Japan’s decision to bar spectators from the Tokyo Olympics is likely to cost the global reinsurance sector between $300 million and $400 million due to payouts for ticket and hospitality refunds, according to Fitch Ratings.
However, the rating agency notes that this total is only 10%–15% of the amount reinsurers would have faced had the Olympics been cancelled, and its impact on earnings should be limited, leaving capital and ratings unaffected.
Fitch estimates the total insurance cover for the Olympics to be about $2.5 billion, comprising $1.4 billion taken out by the International Olympic Committee and the Tokyo Organising Committee, $800 million by broadcasters and $300 million by other parties, such as sports teams, sponsors and hospitality.
Of these costs, reinsurers are expected to absorb the majority, given that that high-severity exposures are typically heavily reinsured.
While this years’ delayed Olympic Games is still set to go ahead, albeit without any spectators, a majority of reinsurance industry participants have been expecting a cancellation of the event in recent weeks, a Reinsurance News poll shows.
Cancellation of the Olympics would have led to the largest ever insured losses from a single event cancellation, adding to pressure on reinsurers’ earnings from the pandemic and US casualty reserve deficiencies, and following several years of high natural catastrophe losses, analysts at Fitch contend.
The International Olympic Committee (IOC) has taken out around $800 million in event-cancellation insurance, with additional cover purchased by the local organising committee, and analysis from Bloomberg Intelligence has previously suggested that the insured cost of cancellation would be in the $2 billion to $3 billion range.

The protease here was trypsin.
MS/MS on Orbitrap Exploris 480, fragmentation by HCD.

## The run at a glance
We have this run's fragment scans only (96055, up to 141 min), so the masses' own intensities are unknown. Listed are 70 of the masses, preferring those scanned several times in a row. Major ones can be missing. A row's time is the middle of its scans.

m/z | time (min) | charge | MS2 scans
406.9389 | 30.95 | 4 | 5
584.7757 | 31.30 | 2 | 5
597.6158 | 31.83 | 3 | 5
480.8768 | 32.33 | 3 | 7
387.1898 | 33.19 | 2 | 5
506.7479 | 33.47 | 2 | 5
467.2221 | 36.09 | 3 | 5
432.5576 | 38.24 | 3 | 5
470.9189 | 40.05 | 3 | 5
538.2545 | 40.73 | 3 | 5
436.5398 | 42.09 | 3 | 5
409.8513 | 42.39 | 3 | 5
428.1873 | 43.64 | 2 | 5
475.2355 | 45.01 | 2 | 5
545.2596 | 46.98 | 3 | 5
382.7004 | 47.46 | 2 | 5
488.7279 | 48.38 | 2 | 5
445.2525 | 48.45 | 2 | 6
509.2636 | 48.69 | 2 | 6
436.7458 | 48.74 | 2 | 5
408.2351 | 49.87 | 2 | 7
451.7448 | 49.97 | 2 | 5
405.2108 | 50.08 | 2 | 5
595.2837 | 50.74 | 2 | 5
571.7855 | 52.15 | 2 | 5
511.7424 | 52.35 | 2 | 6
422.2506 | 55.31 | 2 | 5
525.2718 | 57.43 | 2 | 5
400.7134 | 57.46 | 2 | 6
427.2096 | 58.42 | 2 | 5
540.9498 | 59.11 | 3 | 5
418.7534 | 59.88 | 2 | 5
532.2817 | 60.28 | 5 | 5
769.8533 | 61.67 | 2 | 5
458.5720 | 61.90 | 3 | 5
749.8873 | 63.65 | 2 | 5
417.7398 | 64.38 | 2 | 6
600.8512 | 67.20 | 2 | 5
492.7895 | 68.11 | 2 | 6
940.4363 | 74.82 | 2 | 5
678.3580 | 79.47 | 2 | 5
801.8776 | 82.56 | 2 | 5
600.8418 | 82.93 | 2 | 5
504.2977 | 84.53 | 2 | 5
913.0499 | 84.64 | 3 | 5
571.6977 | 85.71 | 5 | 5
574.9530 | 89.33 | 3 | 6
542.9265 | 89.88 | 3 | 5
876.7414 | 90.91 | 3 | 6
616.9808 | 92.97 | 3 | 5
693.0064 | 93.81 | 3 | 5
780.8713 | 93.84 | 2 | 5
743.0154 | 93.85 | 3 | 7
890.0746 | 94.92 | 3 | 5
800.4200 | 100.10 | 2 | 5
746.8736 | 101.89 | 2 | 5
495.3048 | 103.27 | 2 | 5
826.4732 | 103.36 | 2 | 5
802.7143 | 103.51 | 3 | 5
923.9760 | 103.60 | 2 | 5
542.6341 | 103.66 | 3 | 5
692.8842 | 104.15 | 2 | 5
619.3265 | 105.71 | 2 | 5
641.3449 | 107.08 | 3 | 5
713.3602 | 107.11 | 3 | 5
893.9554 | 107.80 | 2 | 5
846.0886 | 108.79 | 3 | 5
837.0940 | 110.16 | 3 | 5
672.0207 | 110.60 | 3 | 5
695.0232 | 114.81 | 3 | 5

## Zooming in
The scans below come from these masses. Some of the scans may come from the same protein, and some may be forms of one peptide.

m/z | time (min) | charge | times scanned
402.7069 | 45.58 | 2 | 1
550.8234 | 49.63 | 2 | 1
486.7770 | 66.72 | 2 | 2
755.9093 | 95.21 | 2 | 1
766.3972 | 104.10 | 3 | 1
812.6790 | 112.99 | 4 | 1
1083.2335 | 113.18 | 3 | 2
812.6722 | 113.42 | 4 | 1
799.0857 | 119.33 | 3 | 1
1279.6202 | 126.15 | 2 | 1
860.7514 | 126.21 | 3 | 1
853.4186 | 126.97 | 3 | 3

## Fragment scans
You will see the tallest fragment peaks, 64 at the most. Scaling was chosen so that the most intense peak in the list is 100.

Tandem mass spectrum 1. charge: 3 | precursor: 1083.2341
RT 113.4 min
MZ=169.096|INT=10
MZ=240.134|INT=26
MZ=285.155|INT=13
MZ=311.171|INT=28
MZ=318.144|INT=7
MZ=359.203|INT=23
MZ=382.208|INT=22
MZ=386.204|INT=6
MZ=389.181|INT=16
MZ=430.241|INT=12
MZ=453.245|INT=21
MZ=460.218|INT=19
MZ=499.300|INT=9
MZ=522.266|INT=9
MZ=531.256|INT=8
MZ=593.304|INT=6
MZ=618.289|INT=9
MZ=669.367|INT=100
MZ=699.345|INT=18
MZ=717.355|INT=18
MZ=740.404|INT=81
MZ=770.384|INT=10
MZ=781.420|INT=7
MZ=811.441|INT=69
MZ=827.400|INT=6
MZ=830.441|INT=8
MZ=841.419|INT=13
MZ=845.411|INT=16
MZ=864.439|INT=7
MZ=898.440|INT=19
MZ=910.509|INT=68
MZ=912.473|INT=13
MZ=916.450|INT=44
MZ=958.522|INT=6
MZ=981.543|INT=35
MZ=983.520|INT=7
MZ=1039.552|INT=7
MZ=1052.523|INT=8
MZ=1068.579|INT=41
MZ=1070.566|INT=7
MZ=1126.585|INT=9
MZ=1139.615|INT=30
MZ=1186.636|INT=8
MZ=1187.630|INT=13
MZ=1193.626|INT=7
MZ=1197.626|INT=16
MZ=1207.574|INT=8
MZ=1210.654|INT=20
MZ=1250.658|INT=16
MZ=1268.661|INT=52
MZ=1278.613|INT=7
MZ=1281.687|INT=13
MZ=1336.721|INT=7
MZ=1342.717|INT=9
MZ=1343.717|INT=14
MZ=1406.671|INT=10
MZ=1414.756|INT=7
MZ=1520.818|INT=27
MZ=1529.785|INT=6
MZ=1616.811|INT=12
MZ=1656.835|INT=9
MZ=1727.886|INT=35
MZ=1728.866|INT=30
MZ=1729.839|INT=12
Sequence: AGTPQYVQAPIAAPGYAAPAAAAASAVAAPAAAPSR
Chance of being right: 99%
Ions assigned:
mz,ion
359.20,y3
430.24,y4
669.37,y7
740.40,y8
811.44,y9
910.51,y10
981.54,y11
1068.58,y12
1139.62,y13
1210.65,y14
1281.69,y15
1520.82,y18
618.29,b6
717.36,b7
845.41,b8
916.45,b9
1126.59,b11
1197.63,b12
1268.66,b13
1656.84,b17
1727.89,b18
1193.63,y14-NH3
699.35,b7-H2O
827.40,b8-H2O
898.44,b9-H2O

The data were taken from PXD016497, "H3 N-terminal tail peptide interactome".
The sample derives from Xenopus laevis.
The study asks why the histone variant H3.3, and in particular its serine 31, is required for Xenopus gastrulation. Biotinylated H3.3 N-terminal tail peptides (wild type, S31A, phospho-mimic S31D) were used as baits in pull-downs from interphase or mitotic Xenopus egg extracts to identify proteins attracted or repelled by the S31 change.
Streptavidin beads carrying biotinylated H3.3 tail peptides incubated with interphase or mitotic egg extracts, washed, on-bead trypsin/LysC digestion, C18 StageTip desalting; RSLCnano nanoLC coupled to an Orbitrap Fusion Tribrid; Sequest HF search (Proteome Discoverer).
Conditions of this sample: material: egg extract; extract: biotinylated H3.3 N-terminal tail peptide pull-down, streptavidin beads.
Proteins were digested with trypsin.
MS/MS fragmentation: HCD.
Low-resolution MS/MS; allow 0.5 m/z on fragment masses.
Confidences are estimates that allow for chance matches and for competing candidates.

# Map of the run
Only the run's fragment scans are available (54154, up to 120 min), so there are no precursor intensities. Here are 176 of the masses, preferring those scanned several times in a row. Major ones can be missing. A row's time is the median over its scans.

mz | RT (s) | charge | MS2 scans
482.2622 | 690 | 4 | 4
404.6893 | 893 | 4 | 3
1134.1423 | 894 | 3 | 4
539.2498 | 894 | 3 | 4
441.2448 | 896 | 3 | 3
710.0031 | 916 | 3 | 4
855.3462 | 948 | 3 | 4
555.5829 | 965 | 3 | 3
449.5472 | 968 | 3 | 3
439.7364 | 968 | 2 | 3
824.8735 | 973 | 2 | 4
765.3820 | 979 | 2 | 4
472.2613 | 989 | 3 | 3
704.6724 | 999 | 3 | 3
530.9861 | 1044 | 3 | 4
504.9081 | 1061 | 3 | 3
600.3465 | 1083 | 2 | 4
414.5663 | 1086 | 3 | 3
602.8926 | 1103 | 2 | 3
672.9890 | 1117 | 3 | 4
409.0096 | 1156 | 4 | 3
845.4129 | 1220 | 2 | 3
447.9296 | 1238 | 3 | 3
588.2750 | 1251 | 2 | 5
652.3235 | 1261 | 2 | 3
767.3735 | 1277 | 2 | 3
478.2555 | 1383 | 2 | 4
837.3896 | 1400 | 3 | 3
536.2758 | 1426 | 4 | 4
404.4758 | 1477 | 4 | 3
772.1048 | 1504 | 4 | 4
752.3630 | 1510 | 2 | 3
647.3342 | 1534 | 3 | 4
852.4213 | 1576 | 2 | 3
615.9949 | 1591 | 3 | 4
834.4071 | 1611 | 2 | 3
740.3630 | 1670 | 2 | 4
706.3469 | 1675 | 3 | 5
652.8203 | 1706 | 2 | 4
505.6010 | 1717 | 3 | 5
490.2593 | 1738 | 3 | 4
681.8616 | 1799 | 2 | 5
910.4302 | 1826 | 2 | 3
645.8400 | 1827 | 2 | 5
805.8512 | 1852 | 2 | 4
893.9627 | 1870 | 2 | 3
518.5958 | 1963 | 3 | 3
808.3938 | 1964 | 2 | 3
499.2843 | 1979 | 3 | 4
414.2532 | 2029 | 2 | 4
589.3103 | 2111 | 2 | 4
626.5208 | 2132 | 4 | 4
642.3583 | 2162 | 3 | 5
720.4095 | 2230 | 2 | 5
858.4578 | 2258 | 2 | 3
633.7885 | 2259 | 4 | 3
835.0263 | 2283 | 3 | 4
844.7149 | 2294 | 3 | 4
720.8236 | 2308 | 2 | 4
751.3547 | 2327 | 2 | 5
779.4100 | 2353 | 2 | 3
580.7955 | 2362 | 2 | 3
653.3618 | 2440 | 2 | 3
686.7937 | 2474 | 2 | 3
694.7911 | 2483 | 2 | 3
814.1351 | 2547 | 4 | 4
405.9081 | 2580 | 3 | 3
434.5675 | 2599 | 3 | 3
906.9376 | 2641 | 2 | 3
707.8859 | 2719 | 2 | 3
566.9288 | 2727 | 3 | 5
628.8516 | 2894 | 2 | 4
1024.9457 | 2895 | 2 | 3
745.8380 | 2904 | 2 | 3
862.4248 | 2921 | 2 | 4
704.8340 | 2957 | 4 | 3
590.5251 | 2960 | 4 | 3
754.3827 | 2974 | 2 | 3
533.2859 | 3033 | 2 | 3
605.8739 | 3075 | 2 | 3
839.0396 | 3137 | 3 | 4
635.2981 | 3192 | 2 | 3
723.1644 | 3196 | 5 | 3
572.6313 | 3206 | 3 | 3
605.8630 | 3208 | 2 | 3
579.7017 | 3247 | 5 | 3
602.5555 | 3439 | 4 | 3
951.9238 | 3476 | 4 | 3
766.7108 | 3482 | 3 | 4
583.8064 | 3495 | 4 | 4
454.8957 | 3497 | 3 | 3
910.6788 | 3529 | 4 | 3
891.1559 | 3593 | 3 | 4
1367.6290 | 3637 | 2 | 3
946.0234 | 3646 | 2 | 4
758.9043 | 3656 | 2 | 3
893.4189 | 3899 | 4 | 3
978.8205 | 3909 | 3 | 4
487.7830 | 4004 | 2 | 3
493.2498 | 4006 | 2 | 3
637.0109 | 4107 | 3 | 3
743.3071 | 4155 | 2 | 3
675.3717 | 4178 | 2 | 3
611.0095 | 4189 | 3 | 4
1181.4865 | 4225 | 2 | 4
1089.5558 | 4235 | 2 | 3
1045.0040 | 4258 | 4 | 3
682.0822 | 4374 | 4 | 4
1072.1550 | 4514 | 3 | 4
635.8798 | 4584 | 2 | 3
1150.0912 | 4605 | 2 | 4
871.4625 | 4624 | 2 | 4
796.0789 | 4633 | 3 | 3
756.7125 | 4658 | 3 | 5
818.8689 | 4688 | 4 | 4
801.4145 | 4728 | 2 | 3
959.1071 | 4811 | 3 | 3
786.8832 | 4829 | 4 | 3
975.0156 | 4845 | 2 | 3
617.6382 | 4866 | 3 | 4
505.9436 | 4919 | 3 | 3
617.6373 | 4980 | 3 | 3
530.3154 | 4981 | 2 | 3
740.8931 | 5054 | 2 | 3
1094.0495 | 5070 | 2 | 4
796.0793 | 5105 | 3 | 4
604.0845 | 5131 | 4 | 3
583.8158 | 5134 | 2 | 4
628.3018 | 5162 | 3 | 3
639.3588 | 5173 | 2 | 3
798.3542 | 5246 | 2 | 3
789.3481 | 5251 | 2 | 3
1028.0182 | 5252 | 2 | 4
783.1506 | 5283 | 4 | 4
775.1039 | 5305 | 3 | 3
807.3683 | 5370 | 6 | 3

The pandemic has highlighted how mass cancellations can happen simultaneously due to a single trigger, with even mega events, such as the Olympics, potentially at risk.
“The pandemic has led the insurance market to generally stop offering cover for losses resulting from communicable diseases, although cover for event cancellation due to other causes is still available as before,” Fitch stated. “We believe cyber risk could give rise to the next widespread catastrophe losses triggered by a single event, which could lead insurers and reinsurers to rethink the cyber cover they provide.”
Renewed insurance policies for event cancellation now exclude cover for losses due to communicable diseases, which should shield insurers and reinsurers from losses resulting from further lockdowns to fight the coronavirus pandemic or future pandemics.
However, event cancellation policies are typically multi-year, so it will take time for the existing risk exposures to run off.